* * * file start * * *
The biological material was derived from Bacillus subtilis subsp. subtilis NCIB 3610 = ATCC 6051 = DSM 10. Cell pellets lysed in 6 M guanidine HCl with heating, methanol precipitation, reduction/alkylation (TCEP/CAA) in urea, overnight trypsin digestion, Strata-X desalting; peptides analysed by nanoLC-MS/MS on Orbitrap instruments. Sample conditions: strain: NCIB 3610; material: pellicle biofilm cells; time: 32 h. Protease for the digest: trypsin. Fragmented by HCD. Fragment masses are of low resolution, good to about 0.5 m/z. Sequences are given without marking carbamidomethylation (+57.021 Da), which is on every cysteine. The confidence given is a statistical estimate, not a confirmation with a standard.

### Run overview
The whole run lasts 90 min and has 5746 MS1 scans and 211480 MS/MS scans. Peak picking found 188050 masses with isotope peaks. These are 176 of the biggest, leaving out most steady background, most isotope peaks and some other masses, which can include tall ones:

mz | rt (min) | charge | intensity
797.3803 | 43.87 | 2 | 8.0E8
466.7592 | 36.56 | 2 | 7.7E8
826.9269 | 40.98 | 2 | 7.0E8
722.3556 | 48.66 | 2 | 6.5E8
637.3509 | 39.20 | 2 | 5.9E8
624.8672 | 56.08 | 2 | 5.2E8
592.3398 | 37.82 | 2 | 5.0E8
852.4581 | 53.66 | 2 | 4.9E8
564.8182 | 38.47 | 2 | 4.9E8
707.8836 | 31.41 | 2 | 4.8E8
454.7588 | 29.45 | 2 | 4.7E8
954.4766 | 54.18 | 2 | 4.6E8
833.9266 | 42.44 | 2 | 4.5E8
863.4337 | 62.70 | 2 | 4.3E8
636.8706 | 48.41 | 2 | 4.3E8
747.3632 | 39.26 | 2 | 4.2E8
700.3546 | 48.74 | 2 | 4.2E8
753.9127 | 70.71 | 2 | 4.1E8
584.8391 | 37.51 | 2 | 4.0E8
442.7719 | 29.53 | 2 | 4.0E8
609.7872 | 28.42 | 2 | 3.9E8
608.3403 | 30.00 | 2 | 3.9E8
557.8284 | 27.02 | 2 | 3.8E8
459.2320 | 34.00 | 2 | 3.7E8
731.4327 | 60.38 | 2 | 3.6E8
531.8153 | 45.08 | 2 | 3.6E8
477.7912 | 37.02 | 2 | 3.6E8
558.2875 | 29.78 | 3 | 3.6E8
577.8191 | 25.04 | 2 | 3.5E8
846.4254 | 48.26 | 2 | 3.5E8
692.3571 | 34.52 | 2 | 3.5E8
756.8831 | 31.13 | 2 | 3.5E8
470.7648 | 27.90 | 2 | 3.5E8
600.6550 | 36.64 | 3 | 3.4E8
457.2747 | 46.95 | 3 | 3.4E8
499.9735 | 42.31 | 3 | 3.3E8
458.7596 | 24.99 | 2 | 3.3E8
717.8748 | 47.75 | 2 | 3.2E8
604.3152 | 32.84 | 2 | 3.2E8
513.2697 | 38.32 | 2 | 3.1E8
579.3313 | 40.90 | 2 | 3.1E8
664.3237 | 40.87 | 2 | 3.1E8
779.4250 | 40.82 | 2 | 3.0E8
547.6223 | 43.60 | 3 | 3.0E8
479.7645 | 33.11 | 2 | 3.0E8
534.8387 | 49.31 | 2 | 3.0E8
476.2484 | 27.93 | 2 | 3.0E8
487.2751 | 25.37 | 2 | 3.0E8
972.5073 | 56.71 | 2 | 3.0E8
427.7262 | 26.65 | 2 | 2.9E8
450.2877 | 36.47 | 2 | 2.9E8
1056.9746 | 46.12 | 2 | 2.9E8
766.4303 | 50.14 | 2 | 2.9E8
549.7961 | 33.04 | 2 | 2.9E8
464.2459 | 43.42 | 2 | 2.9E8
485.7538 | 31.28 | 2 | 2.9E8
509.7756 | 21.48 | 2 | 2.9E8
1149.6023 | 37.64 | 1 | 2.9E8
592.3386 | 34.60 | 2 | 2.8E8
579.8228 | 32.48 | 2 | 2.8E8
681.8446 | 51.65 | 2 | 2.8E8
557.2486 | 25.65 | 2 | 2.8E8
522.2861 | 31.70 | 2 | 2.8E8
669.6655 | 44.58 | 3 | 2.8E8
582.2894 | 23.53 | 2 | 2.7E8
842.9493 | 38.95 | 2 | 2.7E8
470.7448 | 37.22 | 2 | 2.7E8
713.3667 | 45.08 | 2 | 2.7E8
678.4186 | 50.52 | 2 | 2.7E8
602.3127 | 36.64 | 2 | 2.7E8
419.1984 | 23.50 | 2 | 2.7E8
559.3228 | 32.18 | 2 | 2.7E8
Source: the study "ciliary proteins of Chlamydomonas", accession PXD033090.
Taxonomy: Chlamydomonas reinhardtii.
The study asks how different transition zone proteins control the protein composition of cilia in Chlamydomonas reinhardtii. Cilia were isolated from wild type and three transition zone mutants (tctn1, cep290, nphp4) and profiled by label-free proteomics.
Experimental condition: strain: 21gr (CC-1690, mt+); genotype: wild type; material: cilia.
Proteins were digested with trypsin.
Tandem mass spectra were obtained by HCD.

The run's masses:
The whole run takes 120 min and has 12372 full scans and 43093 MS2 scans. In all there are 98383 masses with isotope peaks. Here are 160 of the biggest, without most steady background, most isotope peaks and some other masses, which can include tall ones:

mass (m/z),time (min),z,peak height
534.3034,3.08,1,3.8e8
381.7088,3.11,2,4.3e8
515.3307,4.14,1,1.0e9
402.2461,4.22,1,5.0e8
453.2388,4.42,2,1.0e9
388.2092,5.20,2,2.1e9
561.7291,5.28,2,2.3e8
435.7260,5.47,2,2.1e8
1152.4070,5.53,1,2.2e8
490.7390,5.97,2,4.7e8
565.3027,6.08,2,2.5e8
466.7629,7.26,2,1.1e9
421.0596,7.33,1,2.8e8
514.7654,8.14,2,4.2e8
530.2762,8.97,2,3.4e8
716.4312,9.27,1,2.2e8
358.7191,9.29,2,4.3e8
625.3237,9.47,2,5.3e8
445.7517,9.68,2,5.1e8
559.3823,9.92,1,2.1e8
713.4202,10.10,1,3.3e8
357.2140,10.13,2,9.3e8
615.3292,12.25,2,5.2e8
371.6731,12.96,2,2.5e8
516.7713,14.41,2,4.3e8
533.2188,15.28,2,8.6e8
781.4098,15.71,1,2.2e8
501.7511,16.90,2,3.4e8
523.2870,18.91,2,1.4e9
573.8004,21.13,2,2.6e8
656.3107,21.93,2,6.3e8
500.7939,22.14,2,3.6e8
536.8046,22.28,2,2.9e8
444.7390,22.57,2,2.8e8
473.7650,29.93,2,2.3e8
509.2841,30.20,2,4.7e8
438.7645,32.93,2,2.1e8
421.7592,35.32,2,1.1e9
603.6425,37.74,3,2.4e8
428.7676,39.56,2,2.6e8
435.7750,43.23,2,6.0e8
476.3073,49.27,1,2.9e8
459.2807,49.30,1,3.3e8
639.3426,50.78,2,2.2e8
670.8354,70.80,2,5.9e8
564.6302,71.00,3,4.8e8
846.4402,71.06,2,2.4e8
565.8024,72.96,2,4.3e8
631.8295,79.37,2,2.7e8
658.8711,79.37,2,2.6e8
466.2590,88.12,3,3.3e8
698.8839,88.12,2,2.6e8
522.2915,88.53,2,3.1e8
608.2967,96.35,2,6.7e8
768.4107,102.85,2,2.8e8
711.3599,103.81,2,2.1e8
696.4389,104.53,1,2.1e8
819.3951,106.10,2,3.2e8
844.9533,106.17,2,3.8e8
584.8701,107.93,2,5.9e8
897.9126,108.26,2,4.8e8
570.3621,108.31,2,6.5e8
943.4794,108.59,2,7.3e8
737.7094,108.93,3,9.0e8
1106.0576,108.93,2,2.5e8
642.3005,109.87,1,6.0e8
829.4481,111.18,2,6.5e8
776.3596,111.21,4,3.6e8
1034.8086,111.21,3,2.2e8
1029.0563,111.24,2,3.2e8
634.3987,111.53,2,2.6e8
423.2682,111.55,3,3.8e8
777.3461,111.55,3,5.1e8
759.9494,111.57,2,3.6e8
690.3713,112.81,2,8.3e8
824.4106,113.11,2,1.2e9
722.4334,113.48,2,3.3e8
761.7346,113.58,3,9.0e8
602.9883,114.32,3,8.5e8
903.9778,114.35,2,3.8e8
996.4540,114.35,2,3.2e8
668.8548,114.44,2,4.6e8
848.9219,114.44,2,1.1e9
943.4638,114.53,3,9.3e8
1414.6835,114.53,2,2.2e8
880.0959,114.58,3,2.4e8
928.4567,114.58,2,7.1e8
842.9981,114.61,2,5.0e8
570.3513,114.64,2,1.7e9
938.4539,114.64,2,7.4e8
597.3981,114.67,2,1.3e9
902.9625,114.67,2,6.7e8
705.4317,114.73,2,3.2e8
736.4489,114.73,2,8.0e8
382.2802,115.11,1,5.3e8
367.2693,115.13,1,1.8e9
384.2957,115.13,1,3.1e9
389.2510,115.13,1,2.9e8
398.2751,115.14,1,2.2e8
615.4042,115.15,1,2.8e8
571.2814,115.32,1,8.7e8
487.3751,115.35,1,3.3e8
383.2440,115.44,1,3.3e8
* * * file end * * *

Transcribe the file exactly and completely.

The biological material was derived from Bacillus subtilis subsp. subtilis NCIB 3610 = ATCC 6051 = DSM 10. Cell pellets lysed in 6 M guanidine HCl with heating, methanol precipitation, reduction/alkylation (TCEP/CAA) in urea, overnight trypsin digestion, Strata-X desalting; peptides analysed by nanoLC-MS/MS on Orbitrap instruments. Sample conditions: strain: NCIB 3610; material: pellicle biofilm cells; time: 32 h. Protease for the digest: trypsin. Fragmented by HCD. Fragment masses are of low resolution, good to about 0.5 m/z. Sequences are given without marking carbamidomethylation (+57.021 Da), which is on every cysteine. The confidence given is a statistical estimate, not a confirmation with a standard.

### Run overview
The whole run lasts 90 min and has 5746 MS1 scans and 211480 MS/MS scans. Peak picking found 188050 masses with isotope peaks. These are 176 of the biggest, leaving out most steady background, most isotope peaks and some other masses, which can include tall ones:

mz | rt (min) | charge | intensity
797.3803 | 43.87 | 2 | 8.0E8
466.7592 | 36.56 | 2 | 7.7E8
826.9269 | 40.98 | 2 | 7.0E8
722.3556 | 48.66 | 2 | 6.5E8
637.3509 | 39.20 | 2 | 5.9E8
624.8672 | 56.08 | 2 | 5.2E8
592.3398 | 37.82 | 2 | 5.0E8
852.4581 | 53.66 | 2 | 4.9E8
564.8182 | 38.47 | 2 | 4.9E8
707.8836 | 31.41 | 2 | 4.8E8
454.7588 | 29.45 | 2 | 4.7E8
954.4766 | 54.18 | 2 | 4.6E8
833.9266 | 42.44 | 2 | 4.5E8
863.4337 | 62.70 | 2 | 4.3E8
636.8706 | 48.41 | 2 | 4.3E8
747.3632 | 39.26 | 2 | 4.2E8
700.3546 | 48.74 | 2 | 4.2E8
753.9127 | 70.71 | 2 | 4.1E8
584.8391 | 37.51 | 2 | 4.0E8
442.7719 | 29.53 | 2 | 4.0E8
609.7872 | 28.42 | 2 | 3.9E8
608.3403 | 30.00 | 2 | 3.9E8
557.8284 | 27.02 | 2 | 3.8E8
459.2320 | 34.00 | 2 | 3.7E8
731.4327 | 60.38 | 2 | 3.6E8
531.8153 | 45.08 | 2 | 3.6E8
477.7912 | 37.02 | 2 | 3.6E8
558.2875 | 29.78 | 3 | 3.6E8
577.8191 | 25.04 | 2 | 3.5E8
846.4254 | 48.26 | 2 | 3.5E8
692.3571 | 34.52 | 2 | 3.5E8
756.8831 | 31.13 | 2 | 3.5E8
470.7648 | 27.90 | 2 | 3.5E8
600.6550 | 36.64 | 3 | 3.4E8
457.2747 | 46.95 | 3 | 3.4E8
499.9735 | 42.31 | 3 | 3.3E8
458.7596 | 24.99 | 2 | 3.3E8
717.8748 | 47.75 | 2 | 3.2E8
604.3152 | 32.84 | 2 | 3.2E8
513.2697 | 38.32 | 2 | 3.1E8
579.3313 | 40.90 | 2 | 3.1E8
664.3237 | 40.87 | 2 | 3.1E8
779.4250 | 40.82 | 2 | 3.0E8
547.6223 | 43.60 | 3 | 3.0E8
479.7645 | 33.11 | 2 | 3.0E8
534.8387 | 49.31 | 2 | 3.0E8
476.2484 | 27.93 | 2 | 3.0E8
487.2751 | 25.37 | 2 | 3.0E8
972.5073 | 56.71 | 2 | 3.0E8
427.7262 | 26.65 | 2 | 2.9E8
450.2877 | 36.47 | 2 | 2.9E8
1056.9746 | 46.12 | 2 | 2.9E8
766.4303 | 50.14 | 2 | 2.9E8
549.7961 | 33.04 | 2 | 2.9E8
464.2459 | 43.42 | 2 | 2.9E8
485.7538 | 31.28 | 2 | 2.9E8
509.7756 | 21.48 | 2 | 2.9E8
1149.6023 | 37.64 | 1 | 2.9E8
592.3386 | 34.60 | 2 | 2.8E8
579.8228 | 32.48 | 2 | 2.8E8
681.8446 | 51.65 | 2 | 2.8E8
557.2486 | 25.65 | 2 | 2.8E8
522.2861 | 31.70 | 2 | 2.8E8
669.6655 | 44.58 | 3 | 2.8E8
582.2894 | 23.53 | 2 | 2.7E8
842.9493 | 38.95 | 2 | 2.7E8
470.7448 | 37.22 | 2 | 2.7E8
713.3667 | 45.08 | 2 | 2.7E8
678.4186 | 50.52 | 2 | 2.7E8
602.3127 | 36.64 | 2 | 2.7E8
419.1984 | 23.50 | 2 | 2.7E8
559.3228 | 32.18 | 2 | 2.7E8
Source: the study "ciliary proteins of Chlamydomonas", accession PXD033090.
Taxonomy: Chlamydomonas reinhardtii.
The study asks how different transition zone proteins control the protein composition of cilia in Chlamydomonas reinhardtii. Cilia were isolated from wild type and three transition zone mutants (tctn1, cep290, nphp4) and profiled by label-free proteomics.
Experimental condition: strain: 21gr (CC-1690, mt+); genotype: wild type; material: cilia.
Proteins were digested with trypsin.
Tandem mass spectra were obtained by HCD.

The run's masses:
The whole run takes 120 min and has 12372 full scans and 43093 MS2 scans. In all there are 98383 masses with isotope peaks. Here are 160 of the biggest, without most steady background, most isotope peaks and some other masses, which can include tall ones:

mass (m/z),time (min),z,peak height
534.3034,3.08,1,3.8e8
381.7088,3.11,2,4.3e8
515.3307,4.14,1,1.0e9
402.2461,4.22,1,5.0e8
453.2388,4.42,2,1.0e9
388.2092,5.20,2,2.1e9
561.7291,5.28,2,2.3e8
435.7260,5.47,2,2.1e8
1152.4070,5.53,1,2.2e8
490.7390,5.97,2,4.7e8
565.3027,6.08,2,2.5e8
466.7629,7.26,2,1.1e9
421.0596,7.33,1,2.8e8
514.7654,8.14,2,4.2e8
530.2762,8.97,2,3.4e8
716.4312,9.27,1,2.2e8
358.7191,9.29,2,4.3e8
625.3237,9.47,2,5.3e8
445.7517,9.68,2,5.1e8
559.3823,9.92,1,2.1e8
713.4202,10.10,1,3.3e8
357.2140,10.13,2,9.3e8
615.3292,12.25,2,5.2e8
371.6731,12.96,2,2.5e8
516.7713,14.41,2,4.3e8
533.2188,15.28,2,8.6e8
781.4098,15.71,1,2.2e8
501.7511,16.90,2,3.4e8
523.2870,18.91,2,1.4e9
573.8004,21.13,2,2.6e8
656.3107,21.93,2,6.3e8
500.7939,22.14,2,3.6e8
536.8046,22.28,2,2.9e8
444.7390,22.57,2,2.8e8
473.7650,29.93,2,2.3e8
509.2841,30.20,2,4.7e8
438.7645,32.93,2,2.1e8
421.7592,35.32,2,1.1e9
603.6425,37.74,3,2.4e8
428.7676,39.56,2,2.6e8
435.7750,43.23,2,6.0e8
476.3073,49.27,1,2.9e8
459.2807,49.30,1,3.3e8
639.3426,50.78,2,2.2e8
670.8354,70.80,2,5.9e8
564.6302,71.00,3,4.8e8
846.4402,71.06,2,2.4e8
565.8024,72.96,2,4.3e8
631.8295,79.37,2,2.7e8
658.8711,79.37,2,2.6e8
466.2590,88.12,3,3.3e8
698.8839,88.12,2,2.6e8
522.2915,88.53,2,3.1e8
608.2967,96.35,2,6.7e8
768.4107,102.85,2,2.8e8
711.3599,103.81,2,2.1e8
696.4389,104.53,1,2.1e8
819.3951,106.10,2,3.2e8
844.9533,106.17,2,3.8e8
584.8701,107.93,2,5.9e8
897.9126,108.26,2,4.8e8
570.3621,108.31,2,6.5e8
943.4794,108.59,2,7.3e8
737.7094,108.93,3,9.0e8
1106.0576,108.93,2,2.5e8
642.3005,109.87,1,6.0e8
829.4481,111.18,2,6.5e8
776.3596,111.21,4,3.6e8
1034.8086,111.21,3,2.2e8
1029.0563,111.24,2,3.2e8
634.3987,111.53,2,2.6e8
423.2682,111.55,3,3.8e8
777.3461,111.55,3,5.1e8
759.9494,111.57,2,3.6e8
690.3713,112.81,2,8.3e8
824.4106,113.11,2,1.2e9
722.4334,113.48,2,3.3e8
761.7346,113.58,3,9.0e8
602.9883,114.32,3,8.5e8
903.9778,114.35,2,3.8e8
996.4540,114.35,2,3.2e8
668.8548,114.44,2,4.6e8
848.9219,114.44,2,1.1e9
943.4638,114.53,3,9.3e8
1414.6835,114.53,2,2.2e8
880.0959,114.58,3,2.4e8
928.4567,114.58,2,7.1e8
842.9981,114.61,2,5.0e8
570.3513,114.64,2,1.7e9
938.4539,114.64,2,7.4e8
597.3981,114.67,2,1.3e9
902.9625,114.67,2,6.7e8
705.4317,114.73,2,3.2e8
736.4489,114.73,2,8.0e8
382.2802,115.11,1,5.3e8
367.2693,115.13,1,1.8e9
384.2957,115.13,1,3.1e9
389.2510,115.13,1,2.9e8
398.2751,115.14,1,2.2e8
615.4042,115.15,1,2.8e8
571.2814,115.32,1,8.7e8
487.3751,115.35,1,3.3e8
383.2440,115.44,1,3.3e8